The hot job market has almost become a crisis – JOSH BERSIN

Unbelievable. After four months of worries about a recession and steadily rising interest rates, the BLS announced today that 528,000 jobs had been created and the unemployment rate had fallen to 3.5%. This is the lowest since 1969, a year when I was in college.

And at the same time, more and more jobs are being created, the GDP itself is slowing down. What does it mean? Well, economists keep getting it wrong – it’s actually quite simple. The economy is shifting from goods to services, with an ever-increasing need for people.

As I explain in the video below, we have automated many things in the business world, but technology never stops. The very idea that a computer or AI system will “replace people” is silly. As soon as you build it, something else happens, so if you don’t have people to monitor it, evolve it, and adapt it, the technology just loses its value.

That’s why companies like Google, Apple, Amazon and Microsoft continue to hire. Technology itself is a people-centric business, and now that we can work from anywhere, every company’s talent model is global.

Why do I say it’s a crisis? Because, quite simply, you can’t “make more people” in a flash. We can solve the global supply chain problem by building a factory, buying a ship, or expanding a distribution center. People don’t work like that. We need to educate, train and coach them to perform well on the job. And as all the data now shows, when you “push” people too hard, they just quit, check out, or change careers.

I won’t repeat all the research we’ve talked about, but numerous studies now prove that almost a third of the workforce will change employers this year and that more than 40% of those job seekers will change of industry. So regardless of these layoffs, you find that in overbloated tech companies, virtually every company is struggling to hire, retain, and grow their workforces.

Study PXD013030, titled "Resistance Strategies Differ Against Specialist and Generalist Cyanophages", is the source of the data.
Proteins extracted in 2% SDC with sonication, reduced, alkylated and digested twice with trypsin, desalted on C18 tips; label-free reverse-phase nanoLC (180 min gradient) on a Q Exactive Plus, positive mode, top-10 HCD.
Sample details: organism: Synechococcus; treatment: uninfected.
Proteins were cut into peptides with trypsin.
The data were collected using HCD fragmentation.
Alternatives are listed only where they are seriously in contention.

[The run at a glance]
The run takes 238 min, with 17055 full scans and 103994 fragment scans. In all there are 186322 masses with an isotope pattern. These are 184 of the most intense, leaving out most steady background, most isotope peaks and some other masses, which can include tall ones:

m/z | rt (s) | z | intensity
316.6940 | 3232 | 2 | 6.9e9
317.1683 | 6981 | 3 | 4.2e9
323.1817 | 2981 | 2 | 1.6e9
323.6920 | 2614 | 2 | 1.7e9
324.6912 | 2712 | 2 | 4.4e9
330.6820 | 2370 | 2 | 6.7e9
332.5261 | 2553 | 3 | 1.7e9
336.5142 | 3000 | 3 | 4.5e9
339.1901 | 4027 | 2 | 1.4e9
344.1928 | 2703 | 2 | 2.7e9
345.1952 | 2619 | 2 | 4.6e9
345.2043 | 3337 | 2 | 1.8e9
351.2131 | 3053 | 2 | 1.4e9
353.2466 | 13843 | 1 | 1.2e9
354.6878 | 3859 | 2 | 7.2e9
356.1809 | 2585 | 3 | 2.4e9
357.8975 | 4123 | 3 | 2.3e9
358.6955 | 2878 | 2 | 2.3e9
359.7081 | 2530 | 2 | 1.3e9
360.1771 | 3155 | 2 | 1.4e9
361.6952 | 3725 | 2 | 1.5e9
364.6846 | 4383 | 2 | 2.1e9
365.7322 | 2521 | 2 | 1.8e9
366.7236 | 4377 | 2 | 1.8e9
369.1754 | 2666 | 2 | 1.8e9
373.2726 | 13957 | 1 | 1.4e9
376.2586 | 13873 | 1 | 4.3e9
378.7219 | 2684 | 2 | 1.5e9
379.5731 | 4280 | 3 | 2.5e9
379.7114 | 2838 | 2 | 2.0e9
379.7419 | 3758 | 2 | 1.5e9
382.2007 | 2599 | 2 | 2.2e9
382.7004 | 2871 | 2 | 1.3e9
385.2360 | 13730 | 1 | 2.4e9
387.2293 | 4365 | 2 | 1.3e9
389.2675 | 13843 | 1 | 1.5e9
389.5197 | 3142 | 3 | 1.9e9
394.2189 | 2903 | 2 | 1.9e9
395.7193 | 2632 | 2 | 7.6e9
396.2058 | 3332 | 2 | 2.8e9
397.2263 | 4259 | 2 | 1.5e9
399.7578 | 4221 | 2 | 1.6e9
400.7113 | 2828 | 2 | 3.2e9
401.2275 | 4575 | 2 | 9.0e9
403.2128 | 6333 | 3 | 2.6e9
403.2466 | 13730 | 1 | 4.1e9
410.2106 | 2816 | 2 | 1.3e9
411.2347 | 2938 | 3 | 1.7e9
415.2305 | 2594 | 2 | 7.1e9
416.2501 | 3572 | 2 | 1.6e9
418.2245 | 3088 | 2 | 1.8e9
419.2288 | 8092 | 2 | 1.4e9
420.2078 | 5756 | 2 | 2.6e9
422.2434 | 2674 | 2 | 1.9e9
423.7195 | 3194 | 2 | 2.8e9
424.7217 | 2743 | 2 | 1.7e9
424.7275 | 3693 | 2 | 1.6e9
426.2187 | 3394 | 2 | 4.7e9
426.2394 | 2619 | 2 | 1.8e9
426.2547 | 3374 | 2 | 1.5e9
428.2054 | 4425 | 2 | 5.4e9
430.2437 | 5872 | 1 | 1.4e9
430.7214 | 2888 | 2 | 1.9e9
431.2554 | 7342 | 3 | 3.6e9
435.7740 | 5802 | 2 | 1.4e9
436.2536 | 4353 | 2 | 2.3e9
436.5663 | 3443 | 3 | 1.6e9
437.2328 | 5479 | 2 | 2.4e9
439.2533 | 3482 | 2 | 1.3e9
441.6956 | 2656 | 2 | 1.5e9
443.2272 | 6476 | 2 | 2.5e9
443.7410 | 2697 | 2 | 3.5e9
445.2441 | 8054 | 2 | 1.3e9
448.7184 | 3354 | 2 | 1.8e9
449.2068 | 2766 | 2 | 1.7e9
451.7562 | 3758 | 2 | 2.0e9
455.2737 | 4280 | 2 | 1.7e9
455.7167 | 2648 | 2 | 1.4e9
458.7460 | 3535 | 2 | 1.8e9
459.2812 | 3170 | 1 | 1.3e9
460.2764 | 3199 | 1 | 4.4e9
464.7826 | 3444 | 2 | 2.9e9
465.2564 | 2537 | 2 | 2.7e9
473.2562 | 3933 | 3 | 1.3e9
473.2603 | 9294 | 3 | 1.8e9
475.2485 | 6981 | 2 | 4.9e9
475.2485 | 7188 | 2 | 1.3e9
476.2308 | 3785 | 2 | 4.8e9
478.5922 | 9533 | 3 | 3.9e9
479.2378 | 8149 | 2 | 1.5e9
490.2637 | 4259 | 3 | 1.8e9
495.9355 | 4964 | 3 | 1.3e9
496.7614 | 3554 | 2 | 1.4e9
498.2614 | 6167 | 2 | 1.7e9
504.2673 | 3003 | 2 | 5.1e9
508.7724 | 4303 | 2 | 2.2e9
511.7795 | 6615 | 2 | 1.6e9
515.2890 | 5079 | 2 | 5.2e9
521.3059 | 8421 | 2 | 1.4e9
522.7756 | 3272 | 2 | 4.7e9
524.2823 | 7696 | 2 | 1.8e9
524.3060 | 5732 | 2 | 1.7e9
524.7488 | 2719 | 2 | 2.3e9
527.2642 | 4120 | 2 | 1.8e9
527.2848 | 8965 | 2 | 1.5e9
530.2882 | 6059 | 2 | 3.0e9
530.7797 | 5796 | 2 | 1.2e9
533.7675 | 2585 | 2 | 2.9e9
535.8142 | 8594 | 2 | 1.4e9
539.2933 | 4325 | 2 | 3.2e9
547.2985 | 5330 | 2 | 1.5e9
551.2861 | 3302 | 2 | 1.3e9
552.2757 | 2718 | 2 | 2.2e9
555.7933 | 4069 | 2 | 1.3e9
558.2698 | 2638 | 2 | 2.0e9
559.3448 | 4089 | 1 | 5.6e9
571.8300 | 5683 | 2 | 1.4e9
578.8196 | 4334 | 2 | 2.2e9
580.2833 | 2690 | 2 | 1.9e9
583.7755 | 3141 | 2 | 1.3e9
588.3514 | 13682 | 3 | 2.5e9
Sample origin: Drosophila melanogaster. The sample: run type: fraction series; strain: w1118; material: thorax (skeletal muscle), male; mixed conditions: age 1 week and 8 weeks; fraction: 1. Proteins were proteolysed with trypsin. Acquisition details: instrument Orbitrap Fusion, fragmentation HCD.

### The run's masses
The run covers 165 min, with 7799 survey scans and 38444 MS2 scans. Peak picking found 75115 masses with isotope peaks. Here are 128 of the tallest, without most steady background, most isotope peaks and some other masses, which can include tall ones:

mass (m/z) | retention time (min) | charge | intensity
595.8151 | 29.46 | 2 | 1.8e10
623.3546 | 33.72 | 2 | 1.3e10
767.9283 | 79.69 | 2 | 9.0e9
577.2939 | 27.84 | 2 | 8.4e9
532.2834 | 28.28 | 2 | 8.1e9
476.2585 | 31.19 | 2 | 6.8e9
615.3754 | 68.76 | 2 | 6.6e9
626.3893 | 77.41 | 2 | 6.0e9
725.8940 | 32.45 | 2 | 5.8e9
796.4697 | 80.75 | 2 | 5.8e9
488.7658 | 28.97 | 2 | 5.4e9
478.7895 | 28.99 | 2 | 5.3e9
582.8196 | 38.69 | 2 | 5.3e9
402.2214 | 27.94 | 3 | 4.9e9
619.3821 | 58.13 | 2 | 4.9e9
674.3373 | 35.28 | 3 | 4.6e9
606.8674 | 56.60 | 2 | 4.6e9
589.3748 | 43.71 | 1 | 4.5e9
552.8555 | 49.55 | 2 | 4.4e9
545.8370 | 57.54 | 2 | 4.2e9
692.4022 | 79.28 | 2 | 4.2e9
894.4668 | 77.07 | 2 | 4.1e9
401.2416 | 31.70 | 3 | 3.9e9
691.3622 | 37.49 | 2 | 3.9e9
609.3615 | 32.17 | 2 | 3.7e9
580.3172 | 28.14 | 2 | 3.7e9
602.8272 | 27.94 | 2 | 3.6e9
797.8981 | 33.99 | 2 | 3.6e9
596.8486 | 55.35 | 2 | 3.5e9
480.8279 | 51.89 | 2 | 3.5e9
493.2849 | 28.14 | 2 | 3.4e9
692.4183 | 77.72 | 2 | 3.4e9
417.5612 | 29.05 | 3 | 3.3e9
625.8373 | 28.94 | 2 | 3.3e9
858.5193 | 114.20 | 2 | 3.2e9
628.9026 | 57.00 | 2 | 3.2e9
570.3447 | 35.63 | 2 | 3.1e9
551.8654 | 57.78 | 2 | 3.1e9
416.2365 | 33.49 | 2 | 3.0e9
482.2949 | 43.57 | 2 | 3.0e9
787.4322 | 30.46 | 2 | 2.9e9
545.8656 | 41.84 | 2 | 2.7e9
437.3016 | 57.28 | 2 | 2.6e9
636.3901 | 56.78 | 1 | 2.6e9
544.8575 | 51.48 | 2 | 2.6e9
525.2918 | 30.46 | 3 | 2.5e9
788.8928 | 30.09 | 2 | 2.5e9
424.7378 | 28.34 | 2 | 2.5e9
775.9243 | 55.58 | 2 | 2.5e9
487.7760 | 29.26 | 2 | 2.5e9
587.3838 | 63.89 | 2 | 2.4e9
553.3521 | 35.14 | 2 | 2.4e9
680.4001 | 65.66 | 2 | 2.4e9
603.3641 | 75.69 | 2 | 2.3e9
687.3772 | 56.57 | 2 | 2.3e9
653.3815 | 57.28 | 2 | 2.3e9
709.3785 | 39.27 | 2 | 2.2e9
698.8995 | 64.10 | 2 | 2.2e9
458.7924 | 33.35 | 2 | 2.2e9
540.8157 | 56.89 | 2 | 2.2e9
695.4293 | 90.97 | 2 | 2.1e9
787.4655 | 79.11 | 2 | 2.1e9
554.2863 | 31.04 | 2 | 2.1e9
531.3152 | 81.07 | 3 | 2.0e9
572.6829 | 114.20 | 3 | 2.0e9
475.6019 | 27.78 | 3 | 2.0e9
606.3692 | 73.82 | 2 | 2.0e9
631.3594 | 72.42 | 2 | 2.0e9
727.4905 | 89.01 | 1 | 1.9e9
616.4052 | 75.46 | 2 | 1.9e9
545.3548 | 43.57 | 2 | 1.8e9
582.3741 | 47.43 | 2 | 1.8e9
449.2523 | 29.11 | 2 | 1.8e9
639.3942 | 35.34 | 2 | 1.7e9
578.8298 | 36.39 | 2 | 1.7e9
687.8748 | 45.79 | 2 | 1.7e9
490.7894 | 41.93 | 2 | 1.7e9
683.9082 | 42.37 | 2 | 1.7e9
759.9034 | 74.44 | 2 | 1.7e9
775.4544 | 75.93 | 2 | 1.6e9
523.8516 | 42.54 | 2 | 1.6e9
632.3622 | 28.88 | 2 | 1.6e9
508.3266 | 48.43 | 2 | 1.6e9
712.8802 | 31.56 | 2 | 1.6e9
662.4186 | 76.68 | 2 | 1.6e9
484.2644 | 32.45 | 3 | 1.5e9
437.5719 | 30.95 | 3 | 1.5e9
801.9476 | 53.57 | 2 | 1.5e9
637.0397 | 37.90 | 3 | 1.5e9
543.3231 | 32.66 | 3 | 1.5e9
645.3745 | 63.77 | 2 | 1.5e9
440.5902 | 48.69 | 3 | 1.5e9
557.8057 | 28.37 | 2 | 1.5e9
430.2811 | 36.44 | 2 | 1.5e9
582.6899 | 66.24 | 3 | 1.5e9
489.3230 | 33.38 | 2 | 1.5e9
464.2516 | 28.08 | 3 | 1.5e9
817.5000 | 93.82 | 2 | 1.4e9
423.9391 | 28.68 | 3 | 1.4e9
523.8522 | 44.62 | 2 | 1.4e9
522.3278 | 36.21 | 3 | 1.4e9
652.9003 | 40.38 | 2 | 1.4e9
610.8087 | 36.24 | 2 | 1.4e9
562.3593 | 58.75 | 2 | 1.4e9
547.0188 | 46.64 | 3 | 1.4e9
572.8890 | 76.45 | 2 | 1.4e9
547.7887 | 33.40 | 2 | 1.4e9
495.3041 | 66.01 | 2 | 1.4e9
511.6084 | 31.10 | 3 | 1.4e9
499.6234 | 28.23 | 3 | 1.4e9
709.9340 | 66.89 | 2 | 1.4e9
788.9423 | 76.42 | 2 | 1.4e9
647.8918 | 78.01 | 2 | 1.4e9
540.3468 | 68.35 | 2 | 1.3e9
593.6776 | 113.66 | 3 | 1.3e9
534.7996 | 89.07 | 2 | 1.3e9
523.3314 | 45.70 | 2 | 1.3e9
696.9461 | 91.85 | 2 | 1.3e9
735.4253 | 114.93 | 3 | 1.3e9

There are many underlying causes for this: low fertility rates, early retirement of baby boomers, and the frustrating and difficult work experience that many people face in retail, transportation, hospitality and other industries. And of course people feel underpaid when inflation rises, and most employees feel overworked. (81% feel exhausted.)

My goal is not to repeat what you probably already know, but rather to tell you that this problem is don’t go away. This shift to “service-centric” industries is a significant and lasting effect, and it sends the message that every business, regardless of industry or size, is now in the business of people and talent.

Next week we’re launching a fascinating new look at the corporate training industry and you’ll see just how impacted it is by this issue, and in September we’re launching our Global Workforce Intelligence research and you’ll see all of this data in detail .

The big message for CEOs and CHROs, however, is that you need to think about your business differently. You can no longer simply “recruit” your way out of this problem. We need what we call “systemic HR” strategies and fully integrated HR operating models that bring together the four Rs: Recruit, Retain, Reskill and Redesign, all in an integrated way.

We’ll explain this in more detail in the coming months, but it’s now clear from all of our research that you need to do these things in new and innovative ways. This is the only way to deal with this existential labor shortage.

The only real solution, regardless of the direction of the economy, is to treat people as an asset. As I describe in my book, it’s time to “make your business irresistible,” and all that that entails.

Every company we talk to is figuring out how to do this, and that’s ultimately the solution to the crisis. Stay tuned for more.

Additional Resources

Mental health in the workplace is now a corporate strategy

Irresistible by Design: the winning strategy for today

Watch out for layoffs

How work design and task design are holding businesses back

Unlocking Human Potential: The Real Secret to Business Success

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